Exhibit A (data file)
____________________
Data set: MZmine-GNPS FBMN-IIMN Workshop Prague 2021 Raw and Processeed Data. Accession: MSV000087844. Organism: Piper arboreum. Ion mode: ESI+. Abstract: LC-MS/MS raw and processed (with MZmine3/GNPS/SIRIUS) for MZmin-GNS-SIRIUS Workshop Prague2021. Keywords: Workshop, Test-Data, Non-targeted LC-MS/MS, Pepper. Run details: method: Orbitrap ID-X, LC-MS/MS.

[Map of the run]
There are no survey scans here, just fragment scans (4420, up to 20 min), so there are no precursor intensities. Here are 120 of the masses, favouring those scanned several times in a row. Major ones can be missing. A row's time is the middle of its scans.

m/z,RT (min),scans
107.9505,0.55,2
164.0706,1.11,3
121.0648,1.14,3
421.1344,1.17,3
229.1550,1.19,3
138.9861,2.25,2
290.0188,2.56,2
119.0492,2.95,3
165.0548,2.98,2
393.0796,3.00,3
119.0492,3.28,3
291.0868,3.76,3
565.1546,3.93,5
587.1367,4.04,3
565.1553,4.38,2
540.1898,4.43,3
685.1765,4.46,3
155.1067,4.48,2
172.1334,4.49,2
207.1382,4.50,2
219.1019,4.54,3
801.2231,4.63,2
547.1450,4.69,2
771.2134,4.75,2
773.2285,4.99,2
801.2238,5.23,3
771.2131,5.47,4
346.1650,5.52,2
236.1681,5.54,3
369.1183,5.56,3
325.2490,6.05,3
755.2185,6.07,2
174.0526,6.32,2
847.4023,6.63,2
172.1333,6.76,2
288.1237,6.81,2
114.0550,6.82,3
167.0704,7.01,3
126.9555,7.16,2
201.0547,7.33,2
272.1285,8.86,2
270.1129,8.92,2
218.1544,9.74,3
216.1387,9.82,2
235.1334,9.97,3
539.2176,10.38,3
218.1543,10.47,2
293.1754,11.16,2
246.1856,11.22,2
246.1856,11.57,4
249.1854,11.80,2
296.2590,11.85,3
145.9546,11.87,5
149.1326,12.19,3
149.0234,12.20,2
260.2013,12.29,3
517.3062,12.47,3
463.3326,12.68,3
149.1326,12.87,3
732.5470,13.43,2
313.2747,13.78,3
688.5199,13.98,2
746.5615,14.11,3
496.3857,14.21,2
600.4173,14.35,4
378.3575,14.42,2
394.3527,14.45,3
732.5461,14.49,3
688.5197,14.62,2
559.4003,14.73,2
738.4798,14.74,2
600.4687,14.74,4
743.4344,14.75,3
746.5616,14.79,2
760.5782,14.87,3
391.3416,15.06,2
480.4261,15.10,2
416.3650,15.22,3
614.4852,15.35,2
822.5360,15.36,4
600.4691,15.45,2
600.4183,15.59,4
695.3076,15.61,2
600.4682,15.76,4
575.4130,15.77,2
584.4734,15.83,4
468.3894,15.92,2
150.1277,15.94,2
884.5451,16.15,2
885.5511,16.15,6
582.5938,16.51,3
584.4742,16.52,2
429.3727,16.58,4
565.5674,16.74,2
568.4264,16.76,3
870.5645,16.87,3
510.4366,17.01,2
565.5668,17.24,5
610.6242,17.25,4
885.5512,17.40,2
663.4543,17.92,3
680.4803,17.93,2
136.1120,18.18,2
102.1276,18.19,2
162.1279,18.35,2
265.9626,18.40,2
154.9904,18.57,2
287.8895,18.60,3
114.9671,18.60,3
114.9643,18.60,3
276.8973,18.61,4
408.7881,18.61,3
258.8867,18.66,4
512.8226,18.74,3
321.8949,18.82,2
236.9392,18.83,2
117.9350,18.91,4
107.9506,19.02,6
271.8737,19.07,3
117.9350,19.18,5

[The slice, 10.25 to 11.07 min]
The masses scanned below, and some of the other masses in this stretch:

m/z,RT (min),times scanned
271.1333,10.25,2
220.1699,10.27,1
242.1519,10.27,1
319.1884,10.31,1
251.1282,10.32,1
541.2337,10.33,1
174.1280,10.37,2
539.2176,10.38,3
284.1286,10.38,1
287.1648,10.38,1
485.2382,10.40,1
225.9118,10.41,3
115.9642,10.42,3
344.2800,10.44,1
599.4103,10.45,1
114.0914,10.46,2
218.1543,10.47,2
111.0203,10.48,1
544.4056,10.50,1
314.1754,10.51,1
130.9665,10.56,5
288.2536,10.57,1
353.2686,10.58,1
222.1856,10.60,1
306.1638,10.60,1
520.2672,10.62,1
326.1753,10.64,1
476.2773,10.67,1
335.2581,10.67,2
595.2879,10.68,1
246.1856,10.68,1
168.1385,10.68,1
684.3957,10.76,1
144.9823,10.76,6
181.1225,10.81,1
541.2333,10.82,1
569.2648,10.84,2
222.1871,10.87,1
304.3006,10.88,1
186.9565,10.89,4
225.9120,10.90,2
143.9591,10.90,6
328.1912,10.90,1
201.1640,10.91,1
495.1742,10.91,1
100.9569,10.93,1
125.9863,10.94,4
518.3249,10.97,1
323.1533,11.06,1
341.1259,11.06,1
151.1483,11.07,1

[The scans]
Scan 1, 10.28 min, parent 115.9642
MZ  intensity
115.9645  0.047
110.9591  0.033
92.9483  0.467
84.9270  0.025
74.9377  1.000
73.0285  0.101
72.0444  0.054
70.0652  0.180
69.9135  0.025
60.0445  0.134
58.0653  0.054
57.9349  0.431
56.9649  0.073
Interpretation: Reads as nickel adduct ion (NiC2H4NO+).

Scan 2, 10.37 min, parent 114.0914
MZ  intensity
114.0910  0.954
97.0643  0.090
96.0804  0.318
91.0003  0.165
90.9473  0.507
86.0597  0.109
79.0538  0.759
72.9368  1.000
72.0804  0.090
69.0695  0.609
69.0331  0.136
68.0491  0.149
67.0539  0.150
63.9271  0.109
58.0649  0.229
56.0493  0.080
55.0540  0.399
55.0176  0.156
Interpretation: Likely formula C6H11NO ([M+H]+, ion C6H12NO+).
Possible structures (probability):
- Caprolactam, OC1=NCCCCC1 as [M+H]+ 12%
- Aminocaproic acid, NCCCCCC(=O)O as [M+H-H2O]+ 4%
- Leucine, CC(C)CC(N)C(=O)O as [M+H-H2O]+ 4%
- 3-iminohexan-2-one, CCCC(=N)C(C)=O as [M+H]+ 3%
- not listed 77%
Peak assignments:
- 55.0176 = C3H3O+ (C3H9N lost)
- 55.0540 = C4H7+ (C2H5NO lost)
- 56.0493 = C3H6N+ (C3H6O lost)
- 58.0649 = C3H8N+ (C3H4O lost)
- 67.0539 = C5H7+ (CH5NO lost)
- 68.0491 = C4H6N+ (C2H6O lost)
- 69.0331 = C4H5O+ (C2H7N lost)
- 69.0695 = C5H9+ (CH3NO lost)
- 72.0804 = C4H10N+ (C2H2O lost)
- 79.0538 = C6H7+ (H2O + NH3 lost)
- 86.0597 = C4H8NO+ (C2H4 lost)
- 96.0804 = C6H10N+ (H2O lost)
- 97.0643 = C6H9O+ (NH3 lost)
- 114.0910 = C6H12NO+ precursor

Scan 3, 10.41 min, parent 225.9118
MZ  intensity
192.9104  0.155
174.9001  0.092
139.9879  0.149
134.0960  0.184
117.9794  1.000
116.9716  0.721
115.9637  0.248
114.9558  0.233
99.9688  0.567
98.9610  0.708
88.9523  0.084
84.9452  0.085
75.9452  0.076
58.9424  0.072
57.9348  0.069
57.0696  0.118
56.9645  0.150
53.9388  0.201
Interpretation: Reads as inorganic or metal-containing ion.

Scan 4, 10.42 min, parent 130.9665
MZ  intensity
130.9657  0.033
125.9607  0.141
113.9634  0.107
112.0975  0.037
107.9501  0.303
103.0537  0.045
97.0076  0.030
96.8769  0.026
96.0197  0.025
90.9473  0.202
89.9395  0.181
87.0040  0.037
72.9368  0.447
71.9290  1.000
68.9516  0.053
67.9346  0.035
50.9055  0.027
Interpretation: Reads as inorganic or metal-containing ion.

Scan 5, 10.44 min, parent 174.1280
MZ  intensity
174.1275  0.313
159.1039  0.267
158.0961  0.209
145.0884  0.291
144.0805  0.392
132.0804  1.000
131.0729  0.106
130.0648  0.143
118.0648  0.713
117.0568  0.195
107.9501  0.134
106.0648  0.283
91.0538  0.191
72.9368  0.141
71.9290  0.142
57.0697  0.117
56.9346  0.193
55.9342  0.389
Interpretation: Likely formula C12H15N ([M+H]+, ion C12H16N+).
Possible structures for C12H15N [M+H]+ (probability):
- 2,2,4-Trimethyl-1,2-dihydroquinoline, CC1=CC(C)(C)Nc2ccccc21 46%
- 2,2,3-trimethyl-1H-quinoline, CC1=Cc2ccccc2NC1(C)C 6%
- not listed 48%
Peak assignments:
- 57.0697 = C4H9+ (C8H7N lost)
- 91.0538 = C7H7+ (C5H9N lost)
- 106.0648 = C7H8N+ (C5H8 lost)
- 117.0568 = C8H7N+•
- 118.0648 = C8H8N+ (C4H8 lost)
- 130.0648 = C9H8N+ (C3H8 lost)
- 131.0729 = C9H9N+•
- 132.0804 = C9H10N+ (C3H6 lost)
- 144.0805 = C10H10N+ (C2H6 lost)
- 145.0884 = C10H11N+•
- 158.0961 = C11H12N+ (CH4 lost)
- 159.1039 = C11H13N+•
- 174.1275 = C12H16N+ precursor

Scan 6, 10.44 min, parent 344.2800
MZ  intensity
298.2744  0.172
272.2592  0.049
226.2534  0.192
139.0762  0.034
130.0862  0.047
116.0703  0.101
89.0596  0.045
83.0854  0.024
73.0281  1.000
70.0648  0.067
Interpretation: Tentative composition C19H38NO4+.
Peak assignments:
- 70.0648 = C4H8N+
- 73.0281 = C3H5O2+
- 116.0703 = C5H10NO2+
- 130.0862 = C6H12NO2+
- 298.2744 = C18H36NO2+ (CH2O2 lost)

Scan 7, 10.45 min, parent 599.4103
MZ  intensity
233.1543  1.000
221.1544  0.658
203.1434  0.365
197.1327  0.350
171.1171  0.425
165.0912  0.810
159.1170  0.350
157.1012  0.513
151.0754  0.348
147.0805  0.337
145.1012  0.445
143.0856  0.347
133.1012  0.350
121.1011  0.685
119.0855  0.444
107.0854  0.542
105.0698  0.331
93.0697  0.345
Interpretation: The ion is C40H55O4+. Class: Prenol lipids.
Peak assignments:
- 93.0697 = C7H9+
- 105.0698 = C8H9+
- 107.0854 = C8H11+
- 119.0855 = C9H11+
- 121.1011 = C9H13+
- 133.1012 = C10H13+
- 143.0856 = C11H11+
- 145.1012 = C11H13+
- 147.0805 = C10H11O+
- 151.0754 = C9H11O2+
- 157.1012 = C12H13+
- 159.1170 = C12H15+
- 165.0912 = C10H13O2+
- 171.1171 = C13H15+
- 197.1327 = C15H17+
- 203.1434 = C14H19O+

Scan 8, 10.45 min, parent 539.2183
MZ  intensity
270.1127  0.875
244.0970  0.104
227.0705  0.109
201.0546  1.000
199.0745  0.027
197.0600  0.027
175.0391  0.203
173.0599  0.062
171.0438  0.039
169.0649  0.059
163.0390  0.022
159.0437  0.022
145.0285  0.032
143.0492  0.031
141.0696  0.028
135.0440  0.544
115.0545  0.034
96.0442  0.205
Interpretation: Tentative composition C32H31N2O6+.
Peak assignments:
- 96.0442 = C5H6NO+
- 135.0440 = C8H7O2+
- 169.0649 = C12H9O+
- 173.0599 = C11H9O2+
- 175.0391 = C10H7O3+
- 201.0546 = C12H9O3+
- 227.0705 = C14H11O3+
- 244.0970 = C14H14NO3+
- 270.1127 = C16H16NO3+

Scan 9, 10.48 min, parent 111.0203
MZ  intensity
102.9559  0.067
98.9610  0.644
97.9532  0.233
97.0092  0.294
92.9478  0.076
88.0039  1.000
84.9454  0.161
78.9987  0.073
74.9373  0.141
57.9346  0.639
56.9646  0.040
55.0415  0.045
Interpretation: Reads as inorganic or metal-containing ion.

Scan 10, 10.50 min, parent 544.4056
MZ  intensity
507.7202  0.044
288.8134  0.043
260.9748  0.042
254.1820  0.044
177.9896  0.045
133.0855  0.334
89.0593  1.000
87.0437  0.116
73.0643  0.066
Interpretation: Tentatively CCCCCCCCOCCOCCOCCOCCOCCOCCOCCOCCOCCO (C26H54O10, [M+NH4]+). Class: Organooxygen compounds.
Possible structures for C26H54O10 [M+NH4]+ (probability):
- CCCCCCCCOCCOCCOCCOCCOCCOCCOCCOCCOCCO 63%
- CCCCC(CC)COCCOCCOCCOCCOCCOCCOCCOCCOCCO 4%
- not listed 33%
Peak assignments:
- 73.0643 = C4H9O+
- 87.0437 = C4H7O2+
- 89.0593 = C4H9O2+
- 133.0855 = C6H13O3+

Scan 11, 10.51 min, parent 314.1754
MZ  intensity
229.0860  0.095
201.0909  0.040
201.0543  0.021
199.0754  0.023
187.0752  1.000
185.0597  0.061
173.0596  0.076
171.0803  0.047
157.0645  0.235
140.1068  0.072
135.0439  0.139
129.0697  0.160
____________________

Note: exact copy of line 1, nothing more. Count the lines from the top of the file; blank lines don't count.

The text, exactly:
Data set: MZmine-GNPS FBMN-IIMN Workshop Prague 2021 Raw and Processeed Data. Accession: MSV000087844. Organism: Piper arboreum. Ion mode: ESI+. Abstract: LC-MS/MS raw and processed (with MZmine3/GNPS/SIRIUS) for MZmin-GNS-SIRIUS Workshop Prague2021. Keywords: Workshop, Test-Data, Non-targeted LC-MS/MS, Pepper. Run details: method: Orbitrap ID-X, LC-MS/MS.